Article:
Mirra is an artist who defies easy classification - visual artist, sculptor, poet, professor and Cloud, The 3 reflects this. In this book, Mirra has indexed John Dewey's Reconstruction in Philosophy (1920)and reformatted it as a collection of short poems. Each page contains an index entry or two. Notice in the samples shown on the left (if you click on it to enlarge you will see it better) how they are alphabetical like an index and how their position shifts with each succeeding page. Clever. I liked this book for several reasons: (a) It is fast reading, (b) I used to index for living (films not books) and (c) I appreciate short bursts of meaningful epigrams. Here's just a few more examples:
Being everything, it was
Class interest and bias, 35
Default is inevitable
and irremediable, 81
Squirm, dodge, evade,
disguise, cover up,
find excuses, 104
Paper Knowledge: Toward A Media History of Documents (2014) by Lisa Gitelman
In this series of four scholarly thought pieces (but more thoughtful than academic) Professor of English and Media, Culture and Communication, Lisa Gitelman explores the significance of often overlooked paper documents. Gitelman focuses more on how the legacy of such documents as: death certificates, fill-in-the-blank forms and a 1936 printer's manual by Robert C. Binkley entitled Manual on Methods to Reproduce Research Materials.
Though it is demanding to read, it's a pleasurable one too as Gitelman looks at how changes in technology and the business of printing has evolved in the last 150 years. She includes stories and anecdotes about ditto machines and mimeograph machines. (For those who went to school in their sixties can you recall the gluey warm smell of the fresh blue ink -- like Proust's madeleine?) In another chapter she focuses on the history of the xerography. Who can forget the early adoption of photocopying, which included xeroxing faces, hands and for the more adventurous -- buttocks. In the chapter she details the watershed moment for xerography, when Daniel Ellsburg removed classified Defense Department documents, copied them and then "published" The Pentagon Papers.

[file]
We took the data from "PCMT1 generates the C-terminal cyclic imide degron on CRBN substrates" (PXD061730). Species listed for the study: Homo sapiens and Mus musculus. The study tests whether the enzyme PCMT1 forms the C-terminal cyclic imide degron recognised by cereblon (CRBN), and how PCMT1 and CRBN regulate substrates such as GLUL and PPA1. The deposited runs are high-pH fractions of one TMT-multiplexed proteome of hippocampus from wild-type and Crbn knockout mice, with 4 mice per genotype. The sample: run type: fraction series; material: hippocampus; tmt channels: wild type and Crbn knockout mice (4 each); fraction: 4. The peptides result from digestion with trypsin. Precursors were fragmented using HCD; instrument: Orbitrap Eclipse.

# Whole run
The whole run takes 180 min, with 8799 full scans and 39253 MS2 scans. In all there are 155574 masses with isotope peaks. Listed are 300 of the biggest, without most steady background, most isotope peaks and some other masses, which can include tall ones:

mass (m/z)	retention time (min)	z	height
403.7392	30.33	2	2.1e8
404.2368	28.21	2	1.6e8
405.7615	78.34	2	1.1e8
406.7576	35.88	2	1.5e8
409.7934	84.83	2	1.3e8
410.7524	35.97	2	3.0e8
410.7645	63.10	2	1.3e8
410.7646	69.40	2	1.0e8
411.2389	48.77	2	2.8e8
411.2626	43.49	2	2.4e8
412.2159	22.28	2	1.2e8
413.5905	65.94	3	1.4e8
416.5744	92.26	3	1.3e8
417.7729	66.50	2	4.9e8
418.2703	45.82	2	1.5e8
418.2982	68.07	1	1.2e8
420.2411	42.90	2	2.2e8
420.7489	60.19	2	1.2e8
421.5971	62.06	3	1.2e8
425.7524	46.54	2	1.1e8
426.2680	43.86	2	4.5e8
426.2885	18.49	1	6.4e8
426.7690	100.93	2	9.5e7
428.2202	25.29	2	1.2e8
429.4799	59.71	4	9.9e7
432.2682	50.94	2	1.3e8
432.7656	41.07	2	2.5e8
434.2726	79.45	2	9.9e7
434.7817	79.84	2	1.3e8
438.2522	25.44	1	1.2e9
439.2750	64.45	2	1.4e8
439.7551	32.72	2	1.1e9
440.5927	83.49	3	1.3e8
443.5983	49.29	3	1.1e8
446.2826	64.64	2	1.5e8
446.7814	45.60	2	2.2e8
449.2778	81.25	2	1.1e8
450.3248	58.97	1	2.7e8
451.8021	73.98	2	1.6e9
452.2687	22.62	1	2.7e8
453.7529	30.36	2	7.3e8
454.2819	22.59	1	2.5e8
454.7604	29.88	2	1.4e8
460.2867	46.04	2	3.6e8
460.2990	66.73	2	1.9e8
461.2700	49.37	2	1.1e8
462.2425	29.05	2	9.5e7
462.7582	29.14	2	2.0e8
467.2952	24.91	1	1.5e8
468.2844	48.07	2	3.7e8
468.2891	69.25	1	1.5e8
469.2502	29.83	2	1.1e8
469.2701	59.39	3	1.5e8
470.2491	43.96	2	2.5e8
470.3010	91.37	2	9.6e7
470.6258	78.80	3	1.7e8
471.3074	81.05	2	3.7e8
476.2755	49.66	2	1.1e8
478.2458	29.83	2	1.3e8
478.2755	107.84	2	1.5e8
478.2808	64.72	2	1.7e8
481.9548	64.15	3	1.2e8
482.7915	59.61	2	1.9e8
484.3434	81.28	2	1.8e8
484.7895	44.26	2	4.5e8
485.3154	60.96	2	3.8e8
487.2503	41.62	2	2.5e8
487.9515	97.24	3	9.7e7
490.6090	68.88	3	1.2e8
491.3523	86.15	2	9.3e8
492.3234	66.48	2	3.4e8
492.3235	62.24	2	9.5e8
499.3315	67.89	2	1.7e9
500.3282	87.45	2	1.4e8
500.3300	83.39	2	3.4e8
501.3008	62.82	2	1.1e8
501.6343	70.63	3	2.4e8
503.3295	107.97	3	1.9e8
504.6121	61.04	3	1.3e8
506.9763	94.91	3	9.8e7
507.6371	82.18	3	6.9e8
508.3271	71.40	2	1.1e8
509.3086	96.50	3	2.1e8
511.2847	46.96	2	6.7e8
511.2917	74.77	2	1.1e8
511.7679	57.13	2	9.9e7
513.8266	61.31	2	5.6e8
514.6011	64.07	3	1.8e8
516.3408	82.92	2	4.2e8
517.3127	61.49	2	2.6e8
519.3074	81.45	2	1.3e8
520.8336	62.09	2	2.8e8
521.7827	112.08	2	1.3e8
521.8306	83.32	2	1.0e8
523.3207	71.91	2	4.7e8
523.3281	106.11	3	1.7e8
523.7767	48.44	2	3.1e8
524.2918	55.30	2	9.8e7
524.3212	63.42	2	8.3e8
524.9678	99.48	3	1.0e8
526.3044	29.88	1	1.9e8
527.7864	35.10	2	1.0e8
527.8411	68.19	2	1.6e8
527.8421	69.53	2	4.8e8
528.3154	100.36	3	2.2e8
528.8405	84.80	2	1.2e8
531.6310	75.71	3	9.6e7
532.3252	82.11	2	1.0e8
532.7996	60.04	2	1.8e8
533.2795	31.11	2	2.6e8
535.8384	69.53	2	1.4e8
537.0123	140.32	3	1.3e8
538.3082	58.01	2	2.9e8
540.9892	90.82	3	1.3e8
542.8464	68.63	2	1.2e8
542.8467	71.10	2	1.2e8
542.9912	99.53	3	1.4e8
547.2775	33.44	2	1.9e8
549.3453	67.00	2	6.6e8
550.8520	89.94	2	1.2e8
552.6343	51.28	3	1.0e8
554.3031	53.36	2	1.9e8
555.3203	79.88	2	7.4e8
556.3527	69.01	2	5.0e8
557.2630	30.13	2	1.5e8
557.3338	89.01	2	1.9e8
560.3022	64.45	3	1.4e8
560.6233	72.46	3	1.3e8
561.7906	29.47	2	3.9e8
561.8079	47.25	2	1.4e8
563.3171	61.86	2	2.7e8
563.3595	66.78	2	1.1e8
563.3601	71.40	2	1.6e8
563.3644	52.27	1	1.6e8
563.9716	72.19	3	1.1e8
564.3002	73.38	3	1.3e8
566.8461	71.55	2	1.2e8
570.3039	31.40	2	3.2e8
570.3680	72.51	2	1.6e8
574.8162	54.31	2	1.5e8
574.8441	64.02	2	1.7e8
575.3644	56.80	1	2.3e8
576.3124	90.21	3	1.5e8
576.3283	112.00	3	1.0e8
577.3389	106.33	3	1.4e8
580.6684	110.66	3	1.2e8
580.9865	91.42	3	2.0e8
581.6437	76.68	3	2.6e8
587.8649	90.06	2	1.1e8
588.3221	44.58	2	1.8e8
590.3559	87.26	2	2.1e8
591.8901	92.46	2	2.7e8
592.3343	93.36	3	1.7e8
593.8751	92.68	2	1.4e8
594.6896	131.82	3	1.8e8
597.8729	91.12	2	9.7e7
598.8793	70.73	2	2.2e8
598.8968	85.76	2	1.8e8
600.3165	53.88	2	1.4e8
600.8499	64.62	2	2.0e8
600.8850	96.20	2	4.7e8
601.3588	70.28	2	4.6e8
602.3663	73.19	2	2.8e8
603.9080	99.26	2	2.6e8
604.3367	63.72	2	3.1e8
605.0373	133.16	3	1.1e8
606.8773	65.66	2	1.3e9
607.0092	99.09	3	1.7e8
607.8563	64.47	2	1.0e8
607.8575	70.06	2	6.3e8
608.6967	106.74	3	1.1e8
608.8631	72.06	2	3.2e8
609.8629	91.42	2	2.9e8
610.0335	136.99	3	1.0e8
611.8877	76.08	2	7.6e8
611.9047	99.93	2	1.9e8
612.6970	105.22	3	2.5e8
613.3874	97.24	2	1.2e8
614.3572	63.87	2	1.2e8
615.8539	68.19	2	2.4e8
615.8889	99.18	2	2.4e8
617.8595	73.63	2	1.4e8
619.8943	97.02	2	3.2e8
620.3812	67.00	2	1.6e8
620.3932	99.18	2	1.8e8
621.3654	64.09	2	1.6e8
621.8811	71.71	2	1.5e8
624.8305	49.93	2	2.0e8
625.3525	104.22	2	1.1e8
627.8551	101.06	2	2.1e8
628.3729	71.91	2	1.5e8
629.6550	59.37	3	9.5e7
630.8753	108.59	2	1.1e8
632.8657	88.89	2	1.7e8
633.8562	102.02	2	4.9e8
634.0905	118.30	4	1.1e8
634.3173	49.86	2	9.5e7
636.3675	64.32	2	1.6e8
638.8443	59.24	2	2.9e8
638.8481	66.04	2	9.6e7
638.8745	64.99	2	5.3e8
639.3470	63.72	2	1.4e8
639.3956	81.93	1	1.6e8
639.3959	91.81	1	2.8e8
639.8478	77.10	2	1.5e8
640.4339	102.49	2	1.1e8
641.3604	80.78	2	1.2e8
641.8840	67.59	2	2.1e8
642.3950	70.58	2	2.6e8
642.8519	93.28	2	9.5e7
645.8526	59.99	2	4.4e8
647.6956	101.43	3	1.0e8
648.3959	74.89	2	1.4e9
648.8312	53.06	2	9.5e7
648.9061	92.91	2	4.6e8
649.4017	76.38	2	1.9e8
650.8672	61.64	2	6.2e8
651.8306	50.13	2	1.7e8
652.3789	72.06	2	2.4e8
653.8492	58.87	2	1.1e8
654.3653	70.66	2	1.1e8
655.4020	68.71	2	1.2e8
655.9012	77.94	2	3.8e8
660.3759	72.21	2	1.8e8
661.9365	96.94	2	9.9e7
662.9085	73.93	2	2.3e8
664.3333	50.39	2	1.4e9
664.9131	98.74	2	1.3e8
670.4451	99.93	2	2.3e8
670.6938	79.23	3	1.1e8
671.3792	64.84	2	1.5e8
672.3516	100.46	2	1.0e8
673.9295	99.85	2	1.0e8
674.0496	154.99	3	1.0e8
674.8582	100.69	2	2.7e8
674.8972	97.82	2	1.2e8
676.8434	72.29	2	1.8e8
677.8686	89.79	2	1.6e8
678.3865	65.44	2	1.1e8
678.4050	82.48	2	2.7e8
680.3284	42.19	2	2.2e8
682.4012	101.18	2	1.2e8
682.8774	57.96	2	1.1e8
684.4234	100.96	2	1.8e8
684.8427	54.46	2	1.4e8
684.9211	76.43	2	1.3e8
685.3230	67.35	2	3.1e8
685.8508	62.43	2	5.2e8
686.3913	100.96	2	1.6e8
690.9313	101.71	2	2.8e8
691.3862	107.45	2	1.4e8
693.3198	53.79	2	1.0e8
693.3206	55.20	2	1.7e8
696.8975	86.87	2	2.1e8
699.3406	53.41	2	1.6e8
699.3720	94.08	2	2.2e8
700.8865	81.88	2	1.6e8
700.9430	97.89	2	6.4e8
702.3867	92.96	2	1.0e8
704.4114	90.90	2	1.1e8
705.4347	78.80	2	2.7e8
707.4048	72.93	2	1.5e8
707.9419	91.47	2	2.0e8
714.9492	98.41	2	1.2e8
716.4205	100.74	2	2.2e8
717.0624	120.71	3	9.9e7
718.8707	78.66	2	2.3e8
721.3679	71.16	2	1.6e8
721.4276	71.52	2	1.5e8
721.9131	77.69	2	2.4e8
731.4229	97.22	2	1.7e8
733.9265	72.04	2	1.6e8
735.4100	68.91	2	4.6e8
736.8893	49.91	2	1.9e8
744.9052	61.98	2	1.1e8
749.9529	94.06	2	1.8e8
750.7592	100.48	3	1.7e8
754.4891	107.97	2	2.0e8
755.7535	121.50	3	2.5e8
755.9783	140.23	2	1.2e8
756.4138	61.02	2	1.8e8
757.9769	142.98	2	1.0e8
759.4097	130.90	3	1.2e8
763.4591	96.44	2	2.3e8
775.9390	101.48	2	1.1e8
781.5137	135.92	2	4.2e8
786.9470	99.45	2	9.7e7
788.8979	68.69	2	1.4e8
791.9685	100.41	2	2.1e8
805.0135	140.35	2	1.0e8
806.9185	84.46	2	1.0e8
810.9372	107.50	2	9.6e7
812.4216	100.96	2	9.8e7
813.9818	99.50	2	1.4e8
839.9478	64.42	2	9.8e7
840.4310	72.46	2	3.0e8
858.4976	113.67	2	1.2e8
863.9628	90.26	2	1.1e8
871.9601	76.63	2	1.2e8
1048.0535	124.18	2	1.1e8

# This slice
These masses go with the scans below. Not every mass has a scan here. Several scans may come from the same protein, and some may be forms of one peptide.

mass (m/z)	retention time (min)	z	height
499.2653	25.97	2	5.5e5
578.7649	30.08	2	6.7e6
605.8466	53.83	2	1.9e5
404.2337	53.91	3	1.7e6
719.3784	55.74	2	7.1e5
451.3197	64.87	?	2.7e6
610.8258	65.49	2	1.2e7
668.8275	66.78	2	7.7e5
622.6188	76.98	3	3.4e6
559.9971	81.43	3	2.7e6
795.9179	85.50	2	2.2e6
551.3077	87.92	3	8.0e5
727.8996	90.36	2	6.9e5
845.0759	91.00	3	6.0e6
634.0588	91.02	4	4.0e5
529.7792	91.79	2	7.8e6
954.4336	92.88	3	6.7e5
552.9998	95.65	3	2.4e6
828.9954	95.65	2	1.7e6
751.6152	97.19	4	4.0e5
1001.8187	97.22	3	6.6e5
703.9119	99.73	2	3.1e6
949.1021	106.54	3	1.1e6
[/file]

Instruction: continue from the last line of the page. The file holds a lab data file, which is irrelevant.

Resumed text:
In a last full chapter, Gitelman offers a retrospective of Adobe's Portable Document Format (PDF), which was developed in the 1990s and now has become ubiquitous. But what does this page-as-image really mean? For Gitelman, it reflects the culture of the modern office. In this passage Gitelman quotes from the Adobe's 1993 Acrobat manual, Beyond Paper: The Official Guide to Adobe Acrobat.
"Everyone has either launched their own memo grenade at one time or another or has sighted one lobbed over office partitions and across organizational charts." These are the memos sent up the chain of command -- to complain, criticize, or aggrandize the writer -- that fall flat, "explode" and embarrass him or her instead, with potentially career-damaging results. "And unfortunately, memo grenades will exist as long as there is office communication,"even if Adobe Acrobat exists to deliver them. Employees in this world don't as much bond together at the water cooler and the photocopy machine as they delight in deriding each others foibles and ambitions.
For the record, I really resisted trying to scan the couple of pages from the Mirra book. Besides looking kind of horrible, it really doesn't do the book any justice. This book is an art object -- if you couldn't already tell from the word jumble front cover. The Gitelman block quote in Paper Knowledge is from page 127. The quotes within the block quote come from the Adobe manual. I wanted to scan this too, because I am a lazy typist, but two ugly scans in the same posting are verboten in the blog style manual.